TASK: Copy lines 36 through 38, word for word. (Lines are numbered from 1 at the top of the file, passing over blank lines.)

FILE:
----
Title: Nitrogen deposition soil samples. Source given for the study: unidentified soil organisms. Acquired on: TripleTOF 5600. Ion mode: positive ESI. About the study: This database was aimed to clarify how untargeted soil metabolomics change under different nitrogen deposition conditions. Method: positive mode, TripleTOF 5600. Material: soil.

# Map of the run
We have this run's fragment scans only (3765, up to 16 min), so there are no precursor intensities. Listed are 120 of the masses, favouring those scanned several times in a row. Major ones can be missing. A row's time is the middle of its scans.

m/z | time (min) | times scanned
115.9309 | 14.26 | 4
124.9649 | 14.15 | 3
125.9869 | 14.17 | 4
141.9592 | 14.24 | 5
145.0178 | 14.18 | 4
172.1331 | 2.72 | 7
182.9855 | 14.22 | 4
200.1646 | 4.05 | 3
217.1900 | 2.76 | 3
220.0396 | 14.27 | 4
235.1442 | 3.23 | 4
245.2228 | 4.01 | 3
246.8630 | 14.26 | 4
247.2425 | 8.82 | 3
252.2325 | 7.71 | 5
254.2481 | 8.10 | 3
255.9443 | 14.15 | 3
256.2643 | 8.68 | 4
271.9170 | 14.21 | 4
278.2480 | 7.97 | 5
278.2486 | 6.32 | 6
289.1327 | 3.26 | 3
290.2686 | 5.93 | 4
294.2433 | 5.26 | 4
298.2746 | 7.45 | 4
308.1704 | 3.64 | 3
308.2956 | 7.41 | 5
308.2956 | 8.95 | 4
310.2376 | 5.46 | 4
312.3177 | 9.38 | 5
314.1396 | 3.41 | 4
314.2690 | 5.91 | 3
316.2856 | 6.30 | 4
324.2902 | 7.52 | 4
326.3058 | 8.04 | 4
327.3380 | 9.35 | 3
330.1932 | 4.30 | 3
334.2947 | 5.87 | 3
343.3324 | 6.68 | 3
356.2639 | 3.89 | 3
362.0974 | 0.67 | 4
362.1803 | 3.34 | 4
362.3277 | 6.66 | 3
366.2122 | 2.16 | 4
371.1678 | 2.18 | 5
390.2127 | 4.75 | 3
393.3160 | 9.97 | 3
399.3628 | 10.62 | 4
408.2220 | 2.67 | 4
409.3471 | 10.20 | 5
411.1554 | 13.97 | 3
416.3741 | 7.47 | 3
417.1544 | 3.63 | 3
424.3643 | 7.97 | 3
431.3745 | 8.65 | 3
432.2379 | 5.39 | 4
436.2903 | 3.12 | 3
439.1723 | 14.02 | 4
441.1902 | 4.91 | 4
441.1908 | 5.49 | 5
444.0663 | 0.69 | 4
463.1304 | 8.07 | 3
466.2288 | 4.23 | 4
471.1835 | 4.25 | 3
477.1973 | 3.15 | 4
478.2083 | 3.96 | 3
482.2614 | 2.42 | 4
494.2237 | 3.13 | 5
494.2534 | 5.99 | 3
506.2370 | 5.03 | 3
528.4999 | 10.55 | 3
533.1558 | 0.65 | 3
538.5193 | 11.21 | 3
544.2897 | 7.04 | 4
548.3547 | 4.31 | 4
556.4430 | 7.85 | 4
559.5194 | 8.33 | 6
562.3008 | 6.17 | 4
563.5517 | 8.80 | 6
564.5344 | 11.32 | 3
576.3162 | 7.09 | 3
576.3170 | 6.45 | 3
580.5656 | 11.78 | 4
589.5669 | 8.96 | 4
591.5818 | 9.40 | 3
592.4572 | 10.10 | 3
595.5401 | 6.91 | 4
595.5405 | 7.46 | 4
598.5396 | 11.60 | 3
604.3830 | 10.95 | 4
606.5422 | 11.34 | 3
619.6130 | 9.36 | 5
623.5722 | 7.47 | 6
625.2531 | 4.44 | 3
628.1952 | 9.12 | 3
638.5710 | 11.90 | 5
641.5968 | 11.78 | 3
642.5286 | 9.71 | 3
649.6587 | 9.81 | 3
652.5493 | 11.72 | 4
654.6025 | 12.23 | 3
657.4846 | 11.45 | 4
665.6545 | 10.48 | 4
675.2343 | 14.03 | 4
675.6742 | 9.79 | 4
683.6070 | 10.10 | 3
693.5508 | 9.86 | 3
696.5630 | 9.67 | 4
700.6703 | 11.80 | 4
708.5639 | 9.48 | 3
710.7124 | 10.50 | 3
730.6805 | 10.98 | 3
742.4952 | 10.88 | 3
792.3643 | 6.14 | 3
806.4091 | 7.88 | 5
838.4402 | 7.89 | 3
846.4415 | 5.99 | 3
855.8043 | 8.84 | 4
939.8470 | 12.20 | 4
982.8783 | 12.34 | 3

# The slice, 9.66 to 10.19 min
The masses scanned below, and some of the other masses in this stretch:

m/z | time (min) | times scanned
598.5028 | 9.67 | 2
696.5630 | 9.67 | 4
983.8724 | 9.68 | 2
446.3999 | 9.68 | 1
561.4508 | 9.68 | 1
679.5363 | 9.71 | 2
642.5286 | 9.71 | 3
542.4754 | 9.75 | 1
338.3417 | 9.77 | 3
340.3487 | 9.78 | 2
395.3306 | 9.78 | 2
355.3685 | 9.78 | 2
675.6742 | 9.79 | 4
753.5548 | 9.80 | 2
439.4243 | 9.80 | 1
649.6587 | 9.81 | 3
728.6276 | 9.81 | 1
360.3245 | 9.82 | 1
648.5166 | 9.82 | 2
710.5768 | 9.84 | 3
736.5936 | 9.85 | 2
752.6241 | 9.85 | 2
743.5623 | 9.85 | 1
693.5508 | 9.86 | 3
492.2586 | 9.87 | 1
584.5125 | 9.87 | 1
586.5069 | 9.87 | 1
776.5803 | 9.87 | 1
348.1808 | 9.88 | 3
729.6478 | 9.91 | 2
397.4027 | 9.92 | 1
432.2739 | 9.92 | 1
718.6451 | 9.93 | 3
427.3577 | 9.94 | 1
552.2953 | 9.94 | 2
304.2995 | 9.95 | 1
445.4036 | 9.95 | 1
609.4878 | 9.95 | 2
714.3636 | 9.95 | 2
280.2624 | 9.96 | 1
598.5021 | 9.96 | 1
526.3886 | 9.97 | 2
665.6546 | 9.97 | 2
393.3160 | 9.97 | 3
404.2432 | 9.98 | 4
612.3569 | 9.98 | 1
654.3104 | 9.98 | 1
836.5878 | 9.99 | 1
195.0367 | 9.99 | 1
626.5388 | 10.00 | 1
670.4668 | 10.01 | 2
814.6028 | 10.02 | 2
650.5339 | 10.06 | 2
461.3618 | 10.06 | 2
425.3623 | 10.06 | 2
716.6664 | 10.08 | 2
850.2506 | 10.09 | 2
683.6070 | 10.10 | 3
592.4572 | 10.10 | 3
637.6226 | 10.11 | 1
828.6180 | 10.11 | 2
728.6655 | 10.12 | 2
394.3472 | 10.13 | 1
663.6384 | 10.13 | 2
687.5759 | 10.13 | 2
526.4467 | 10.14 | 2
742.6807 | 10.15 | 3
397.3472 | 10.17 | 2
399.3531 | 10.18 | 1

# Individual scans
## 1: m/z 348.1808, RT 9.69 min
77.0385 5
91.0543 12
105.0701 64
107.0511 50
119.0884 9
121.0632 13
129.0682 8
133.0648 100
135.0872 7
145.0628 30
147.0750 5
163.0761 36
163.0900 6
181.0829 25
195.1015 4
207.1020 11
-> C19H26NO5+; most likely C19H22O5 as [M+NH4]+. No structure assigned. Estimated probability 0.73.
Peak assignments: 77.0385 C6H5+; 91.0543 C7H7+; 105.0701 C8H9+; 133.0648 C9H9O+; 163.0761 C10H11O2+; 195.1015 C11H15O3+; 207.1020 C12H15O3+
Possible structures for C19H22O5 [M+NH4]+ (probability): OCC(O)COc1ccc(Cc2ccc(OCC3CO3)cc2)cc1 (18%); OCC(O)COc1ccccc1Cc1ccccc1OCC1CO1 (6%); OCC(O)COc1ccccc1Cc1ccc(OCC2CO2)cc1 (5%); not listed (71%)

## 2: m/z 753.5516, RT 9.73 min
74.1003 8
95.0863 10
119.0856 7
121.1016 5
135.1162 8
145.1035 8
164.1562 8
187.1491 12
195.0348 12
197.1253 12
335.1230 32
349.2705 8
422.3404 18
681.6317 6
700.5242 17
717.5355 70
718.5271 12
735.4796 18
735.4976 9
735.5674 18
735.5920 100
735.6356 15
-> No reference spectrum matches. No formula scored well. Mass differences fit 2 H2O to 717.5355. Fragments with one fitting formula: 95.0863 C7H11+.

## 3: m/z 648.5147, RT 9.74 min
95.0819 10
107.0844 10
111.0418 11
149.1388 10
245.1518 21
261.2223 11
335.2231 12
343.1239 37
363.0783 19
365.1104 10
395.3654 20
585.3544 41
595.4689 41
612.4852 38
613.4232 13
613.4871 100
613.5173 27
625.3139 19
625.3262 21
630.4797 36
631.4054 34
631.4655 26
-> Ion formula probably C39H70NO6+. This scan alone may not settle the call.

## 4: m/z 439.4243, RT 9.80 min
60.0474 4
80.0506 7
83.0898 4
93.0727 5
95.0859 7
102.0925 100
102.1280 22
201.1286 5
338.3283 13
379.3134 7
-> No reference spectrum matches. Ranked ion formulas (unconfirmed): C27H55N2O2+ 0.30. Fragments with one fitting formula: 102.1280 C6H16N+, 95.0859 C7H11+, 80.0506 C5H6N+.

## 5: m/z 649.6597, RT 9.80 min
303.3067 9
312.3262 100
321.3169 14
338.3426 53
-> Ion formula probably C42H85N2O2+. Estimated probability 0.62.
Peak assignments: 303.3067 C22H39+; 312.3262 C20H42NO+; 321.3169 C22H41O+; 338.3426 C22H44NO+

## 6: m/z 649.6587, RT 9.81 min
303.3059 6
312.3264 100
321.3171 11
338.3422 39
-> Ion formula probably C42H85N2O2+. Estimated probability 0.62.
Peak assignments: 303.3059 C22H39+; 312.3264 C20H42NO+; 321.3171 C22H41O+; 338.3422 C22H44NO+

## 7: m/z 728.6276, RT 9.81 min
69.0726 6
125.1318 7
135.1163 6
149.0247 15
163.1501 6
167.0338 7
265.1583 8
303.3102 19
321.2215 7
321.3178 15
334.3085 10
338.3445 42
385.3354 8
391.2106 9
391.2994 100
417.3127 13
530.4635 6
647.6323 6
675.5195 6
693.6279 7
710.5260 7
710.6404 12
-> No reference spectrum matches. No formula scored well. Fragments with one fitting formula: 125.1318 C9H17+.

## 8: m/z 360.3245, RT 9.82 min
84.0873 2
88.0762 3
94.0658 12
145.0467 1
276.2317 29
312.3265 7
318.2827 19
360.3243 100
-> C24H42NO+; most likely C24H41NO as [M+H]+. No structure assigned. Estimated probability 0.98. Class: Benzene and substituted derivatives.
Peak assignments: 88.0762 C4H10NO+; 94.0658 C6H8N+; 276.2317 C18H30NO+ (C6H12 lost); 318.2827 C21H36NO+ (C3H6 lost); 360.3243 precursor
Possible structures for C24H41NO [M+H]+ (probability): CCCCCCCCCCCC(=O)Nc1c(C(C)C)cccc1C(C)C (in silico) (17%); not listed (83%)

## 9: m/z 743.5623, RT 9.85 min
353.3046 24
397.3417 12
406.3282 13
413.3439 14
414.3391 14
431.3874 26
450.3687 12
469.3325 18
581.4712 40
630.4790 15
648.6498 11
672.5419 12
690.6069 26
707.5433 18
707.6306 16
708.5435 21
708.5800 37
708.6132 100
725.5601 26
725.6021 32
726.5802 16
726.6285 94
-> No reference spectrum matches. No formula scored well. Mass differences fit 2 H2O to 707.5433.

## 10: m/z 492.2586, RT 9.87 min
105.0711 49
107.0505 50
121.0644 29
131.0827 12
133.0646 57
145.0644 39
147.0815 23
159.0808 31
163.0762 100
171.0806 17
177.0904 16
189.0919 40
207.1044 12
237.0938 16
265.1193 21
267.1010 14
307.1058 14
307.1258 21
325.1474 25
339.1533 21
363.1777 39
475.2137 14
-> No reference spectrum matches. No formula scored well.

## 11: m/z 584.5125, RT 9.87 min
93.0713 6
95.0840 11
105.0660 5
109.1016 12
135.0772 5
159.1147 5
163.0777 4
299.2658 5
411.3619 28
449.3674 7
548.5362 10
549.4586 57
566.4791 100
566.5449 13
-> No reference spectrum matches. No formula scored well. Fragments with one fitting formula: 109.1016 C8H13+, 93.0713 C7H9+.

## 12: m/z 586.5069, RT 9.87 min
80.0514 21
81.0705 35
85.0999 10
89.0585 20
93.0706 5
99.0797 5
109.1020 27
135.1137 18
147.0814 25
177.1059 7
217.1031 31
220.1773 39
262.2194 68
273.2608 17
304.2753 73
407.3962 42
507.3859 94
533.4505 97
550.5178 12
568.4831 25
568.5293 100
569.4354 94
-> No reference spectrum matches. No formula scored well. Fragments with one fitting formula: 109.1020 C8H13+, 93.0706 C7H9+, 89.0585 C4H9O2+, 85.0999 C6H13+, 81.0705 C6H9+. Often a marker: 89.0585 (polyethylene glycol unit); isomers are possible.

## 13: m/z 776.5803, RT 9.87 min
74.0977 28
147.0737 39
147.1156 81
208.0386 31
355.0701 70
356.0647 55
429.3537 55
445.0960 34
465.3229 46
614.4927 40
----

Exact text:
314.2690 | 5.91 | 3
316.2856 | 6.30 | 4
324.2902 | 7.52 | 4